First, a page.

Interest Rate Increase

How Interest Rate Increases Will Impact College Loans This Year

You have probably heard that the Federal Reserve raised short-term interest rates by 0.5 to 0.75% in December, 2016, but this is only the beginning. There are 3 more potential rate hikes projected for 2017, and likely more beyond that.

For parents who have become accustomed to the low-interest climate of the past decade, these changes may be a rude awakening for those planning on relying on student loans to help pay for college in the coming years.

This chart from NICCP.com lists the current student loan interest rates and fees:

Loan Program Interest Rate  Loan Fee Points 
Direct Subsidized Stafford Loans 3.76% 1.068%
Direct Unsubsidized Stafford Loans 3.76% 1.068%
Direct Graduate Stafford Loans 5.31% 1.068%
Direct PLUS Loans 6.31% 4.276%

The new rate hikes will kick in for student loans after June 30, 2017.

Keep in mind that if you have chosen a PAYE, or REPAYE program, these income-based loan payoff programs usually will not be impacted by interest rate changes – at least until the student reaches a certain income level.

However, if your family is carrying a Federal Family Education Loan (FFEL), you may be impacted – but you do have a few options to minimize the impact of the increasing costs for borrowing:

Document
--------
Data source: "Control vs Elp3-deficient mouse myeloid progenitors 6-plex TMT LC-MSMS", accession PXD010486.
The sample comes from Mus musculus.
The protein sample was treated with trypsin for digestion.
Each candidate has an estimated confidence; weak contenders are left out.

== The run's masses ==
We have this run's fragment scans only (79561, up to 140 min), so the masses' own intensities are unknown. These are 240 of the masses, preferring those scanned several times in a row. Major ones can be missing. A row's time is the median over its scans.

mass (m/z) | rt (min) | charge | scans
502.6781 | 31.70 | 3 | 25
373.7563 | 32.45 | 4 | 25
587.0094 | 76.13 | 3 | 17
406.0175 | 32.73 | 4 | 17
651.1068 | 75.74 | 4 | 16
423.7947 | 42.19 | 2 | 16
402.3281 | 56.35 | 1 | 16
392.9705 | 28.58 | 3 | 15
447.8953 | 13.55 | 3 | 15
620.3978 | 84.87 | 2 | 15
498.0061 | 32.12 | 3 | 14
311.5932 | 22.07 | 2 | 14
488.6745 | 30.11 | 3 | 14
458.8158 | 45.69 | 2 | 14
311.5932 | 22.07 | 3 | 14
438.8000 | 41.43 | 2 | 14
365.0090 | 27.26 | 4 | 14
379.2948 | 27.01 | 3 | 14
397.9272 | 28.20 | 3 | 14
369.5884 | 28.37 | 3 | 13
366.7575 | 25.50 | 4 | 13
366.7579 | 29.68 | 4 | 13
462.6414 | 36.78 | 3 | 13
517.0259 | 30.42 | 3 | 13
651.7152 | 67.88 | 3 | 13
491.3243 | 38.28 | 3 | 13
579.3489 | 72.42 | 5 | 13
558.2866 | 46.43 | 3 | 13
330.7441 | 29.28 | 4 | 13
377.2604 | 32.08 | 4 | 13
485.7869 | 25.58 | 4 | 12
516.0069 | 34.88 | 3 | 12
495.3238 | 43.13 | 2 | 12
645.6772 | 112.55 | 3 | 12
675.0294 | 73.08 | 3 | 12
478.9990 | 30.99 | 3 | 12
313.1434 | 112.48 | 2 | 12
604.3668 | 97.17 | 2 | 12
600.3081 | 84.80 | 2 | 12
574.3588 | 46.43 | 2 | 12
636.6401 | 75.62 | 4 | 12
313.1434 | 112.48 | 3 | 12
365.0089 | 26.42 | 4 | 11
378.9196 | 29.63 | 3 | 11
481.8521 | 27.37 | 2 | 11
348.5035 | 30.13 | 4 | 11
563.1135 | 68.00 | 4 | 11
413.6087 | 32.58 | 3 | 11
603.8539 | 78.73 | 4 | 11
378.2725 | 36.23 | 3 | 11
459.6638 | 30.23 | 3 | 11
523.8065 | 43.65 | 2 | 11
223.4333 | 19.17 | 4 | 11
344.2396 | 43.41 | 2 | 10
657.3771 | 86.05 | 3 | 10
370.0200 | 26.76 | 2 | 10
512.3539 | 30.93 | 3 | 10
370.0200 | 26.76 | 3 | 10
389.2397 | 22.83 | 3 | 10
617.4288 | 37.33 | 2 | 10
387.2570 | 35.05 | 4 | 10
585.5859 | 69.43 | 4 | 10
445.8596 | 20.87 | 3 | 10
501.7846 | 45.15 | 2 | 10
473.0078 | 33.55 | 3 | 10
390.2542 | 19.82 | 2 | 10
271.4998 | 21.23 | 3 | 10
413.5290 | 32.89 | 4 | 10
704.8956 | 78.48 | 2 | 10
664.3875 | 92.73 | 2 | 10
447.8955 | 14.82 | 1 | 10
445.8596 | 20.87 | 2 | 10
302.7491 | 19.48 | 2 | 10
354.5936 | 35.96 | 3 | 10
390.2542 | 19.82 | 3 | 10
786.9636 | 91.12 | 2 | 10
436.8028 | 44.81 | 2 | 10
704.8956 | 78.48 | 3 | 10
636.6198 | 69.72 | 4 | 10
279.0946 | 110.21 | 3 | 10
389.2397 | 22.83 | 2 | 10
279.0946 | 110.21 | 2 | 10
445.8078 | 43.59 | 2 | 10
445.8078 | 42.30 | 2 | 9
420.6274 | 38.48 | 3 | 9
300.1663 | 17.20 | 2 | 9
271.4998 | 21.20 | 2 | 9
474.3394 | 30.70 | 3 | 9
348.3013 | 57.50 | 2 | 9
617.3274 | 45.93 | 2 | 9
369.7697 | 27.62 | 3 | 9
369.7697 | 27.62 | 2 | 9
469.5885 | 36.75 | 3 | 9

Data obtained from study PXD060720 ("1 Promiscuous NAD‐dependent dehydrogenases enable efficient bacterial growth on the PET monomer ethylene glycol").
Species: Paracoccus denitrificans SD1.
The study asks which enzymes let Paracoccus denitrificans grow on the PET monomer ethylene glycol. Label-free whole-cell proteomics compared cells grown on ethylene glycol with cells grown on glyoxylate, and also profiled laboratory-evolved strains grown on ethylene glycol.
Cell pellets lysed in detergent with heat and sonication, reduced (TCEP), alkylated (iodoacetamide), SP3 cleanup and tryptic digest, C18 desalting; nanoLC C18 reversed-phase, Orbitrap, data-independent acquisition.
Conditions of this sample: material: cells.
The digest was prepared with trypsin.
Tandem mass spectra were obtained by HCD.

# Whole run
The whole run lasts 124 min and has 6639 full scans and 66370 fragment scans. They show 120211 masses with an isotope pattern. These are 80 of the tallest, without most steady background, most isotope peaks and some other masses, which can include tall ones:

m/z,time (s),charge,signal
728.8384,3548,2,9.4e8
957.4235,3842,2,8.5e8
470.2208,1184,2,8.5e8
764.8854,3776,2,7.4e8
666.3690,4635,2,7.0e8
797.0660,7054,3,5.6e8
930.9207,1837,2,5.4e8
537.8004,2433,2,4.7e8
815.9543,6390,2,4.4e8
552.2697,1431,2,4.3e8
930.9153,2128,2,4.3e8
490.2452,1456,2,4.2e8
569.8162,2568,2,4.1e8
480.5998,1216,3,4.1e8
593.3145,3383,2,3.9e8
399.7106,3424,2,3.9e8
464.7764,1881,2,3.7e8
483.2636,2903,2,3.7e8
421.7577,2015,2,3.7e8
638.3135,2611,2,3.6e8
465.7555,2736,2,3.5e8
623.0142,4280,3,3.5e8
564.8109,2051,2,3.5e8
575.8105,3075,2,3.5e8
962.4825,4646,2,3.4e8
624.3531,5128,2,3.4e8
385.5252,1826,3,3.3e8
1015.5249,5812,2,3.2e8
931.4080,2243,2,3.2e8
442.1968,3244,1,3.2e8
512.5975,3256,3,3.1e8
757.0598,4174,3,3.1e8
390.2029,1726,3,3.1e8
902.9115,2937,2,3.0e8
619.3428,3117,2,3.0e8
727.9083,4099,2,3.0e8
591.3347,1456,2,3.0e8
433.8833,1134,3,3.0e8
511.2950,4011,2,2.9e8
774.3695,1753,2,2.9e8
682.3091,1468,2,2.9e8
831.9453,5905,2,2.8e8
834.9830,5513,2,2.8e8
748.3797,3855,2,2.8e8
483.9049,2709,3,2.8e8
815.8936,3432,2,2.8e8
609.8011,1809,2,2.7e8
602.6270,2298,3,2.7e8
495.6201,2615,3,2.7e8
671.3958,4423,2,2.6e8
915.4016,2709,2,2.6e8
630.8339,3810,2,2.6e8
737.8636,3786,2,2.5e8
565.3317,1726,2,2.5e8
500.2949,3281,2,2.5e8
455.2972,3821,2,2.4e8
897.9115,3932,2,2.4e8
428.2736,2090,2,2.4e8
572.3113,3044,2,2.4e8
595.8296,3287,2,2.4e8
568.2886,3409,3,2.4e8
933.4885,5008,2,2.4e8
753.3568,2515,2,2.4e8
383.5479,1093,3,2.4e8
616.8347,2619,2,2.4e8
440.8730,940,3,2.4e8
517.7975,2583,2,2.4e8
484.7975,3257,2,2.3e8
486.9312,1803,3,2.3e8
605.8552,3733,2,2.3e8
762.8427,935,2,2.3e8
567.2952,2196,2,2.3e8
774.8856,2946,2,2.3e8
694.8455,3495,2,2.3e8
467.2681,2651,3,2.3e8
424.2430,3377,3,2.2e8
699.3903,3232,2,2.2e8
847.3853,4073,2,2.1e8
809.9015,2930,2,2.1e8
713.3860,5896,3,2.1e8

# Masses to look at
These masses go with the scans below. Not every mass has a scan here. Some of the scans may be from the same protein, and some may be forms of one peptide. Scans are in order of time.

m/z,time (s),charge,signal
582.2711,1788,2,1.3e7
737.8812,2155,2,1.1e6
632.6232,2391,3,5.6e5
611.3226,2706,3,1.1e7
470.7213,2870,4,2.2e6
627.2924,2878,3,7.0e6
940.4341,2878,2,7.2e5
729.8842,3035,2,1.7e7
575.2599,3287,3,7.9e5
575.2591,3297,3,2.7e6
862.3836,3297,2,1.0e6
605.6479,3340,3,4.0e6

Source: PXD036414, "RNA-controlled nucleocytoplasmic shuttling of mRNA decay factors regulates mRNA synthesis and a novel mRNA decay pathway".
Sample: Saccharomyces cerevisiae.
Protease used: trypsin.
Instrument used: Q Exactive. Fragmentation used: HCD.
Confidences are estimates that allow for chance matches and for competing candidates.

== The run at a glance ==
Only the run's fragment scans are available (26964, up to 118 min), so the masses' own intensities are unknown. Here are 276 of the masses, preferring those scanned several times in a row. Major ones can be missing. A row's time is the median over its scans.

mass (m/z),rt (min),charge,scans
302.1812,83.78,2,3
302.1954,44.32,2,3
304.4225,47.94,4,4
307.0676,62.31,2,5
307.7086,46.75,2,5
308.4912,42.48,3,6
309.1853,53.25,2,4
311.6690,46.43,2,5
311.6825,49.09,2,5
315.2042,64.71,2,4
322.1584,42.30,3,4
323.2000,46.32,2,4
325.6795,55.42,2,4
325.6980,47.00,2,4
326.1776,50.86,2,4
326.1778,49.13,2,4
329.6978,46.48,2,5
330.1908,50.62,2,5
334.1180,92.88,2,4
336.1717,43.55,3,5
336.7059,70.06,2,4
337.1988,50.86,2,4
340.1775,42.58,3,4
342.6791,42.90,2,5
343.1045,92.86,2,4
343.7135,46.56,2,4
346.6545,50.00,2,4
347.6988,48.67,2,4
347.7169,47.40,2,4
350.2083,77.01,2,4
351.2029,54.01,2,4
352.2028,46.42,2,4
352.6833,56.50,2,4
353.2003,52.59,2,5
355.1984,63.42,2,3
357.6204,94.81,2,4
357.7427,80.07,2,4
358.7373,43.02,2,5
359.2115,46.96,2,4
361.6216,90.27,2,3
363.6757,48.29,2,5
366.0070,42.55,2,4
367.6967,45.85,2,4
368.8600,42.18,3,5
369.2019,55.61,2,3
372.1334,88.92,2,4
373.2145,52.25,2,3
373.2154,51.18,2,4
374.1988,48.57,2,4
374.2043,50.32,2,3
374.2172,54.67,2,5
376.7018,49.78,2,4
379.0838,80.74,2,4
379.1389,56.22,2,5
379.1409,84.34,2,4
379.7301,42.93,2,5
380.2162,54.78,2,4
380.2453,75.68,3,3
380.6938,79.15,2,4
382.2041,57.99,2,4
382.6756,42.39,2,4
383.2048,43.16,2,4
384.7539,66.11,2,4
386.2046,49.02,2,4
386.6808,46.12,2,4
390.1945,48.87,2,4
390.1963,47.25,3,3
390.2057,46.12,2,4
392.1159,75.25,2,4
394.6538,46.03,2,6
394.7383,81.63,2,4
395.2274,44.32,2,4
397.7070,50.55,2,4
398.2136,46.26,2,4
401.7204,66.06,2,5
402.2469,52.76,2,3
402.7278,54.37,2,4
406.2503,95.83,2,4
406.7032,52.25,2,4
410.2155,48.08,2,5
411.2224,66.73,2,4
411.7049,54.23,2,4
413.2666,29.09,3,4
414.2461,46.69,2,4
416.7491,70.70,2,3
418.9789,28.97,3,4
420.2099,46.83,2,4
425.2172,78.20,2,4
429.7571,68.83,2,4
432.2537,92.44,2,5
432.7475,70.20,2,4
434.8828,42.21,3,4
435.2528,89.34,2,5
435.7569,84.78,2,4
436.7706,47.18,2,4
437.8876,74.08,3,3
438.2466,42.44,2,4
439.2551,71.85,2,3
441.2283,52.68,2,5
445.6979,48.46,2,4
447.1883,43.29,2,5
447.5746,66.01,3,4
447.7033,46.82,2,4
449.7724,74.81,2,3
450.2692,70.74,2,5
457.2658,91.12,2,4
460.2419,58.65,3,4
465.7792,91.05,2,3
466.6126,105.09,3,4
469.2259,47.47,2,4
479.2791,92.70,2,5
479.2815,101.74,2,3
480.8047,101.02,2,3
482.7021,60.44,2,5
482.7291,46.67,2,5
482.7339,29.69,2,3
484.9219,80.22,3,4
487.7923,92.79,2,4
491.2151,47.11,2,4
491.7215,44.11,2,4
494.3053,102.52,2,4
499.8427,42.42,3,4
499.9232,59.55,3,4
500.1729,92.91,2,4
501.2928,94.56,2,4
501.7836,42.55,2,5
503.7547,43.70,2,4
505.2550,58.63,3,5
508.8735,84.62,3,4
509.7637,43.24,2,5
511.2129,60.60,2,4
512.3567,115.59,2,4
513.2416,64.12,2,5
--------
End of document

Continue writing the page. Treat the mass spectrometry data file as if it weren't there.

1. Consider Refinancing

If you have student loans already that have high interest rates, now would be a good time to refinance before the rates increase further during the second half of this year. Lower rates may become hard to find, so don’t wait too long to lock in at a lower rate (see next point).

2. Switch to a Fixed-Rate Loan

If you have current student loans with a variable rate, be prepared to see increases later this year. If you are able, and even if your loan is currently carrying a low interest rate, you may want to consider refinancing and replacing your variable-rate loan with one with a fixed rate.

3. Switch to An Income-Sensitive Repayment Plan

Keep in mind that income-sensitive repayment plans are not available for loans in the Direct Loan program. Only borrowers in the Federal Family Education Loan (FFEL) program can qualify. The formula for determining the monthly loan payment amount under income-sensitive repayment can vary from lender to lender, but usually, the payment is based on a fixed percentage of gross income, between 4 percent and 25 percent. An income-sensitive repayment plan is usually best for borrowers with low-income or financial difficulty, but it is another potential way to avoid the impact of rising interest rates on your student loans.

Need help planning for the high cost of college? Attend one of our FREE local workshops to find out what you need to know!  Or contact us today for a no-cost individual consultation and learn how we can help your family plan and pay for college – without hindering your retirement goals.

 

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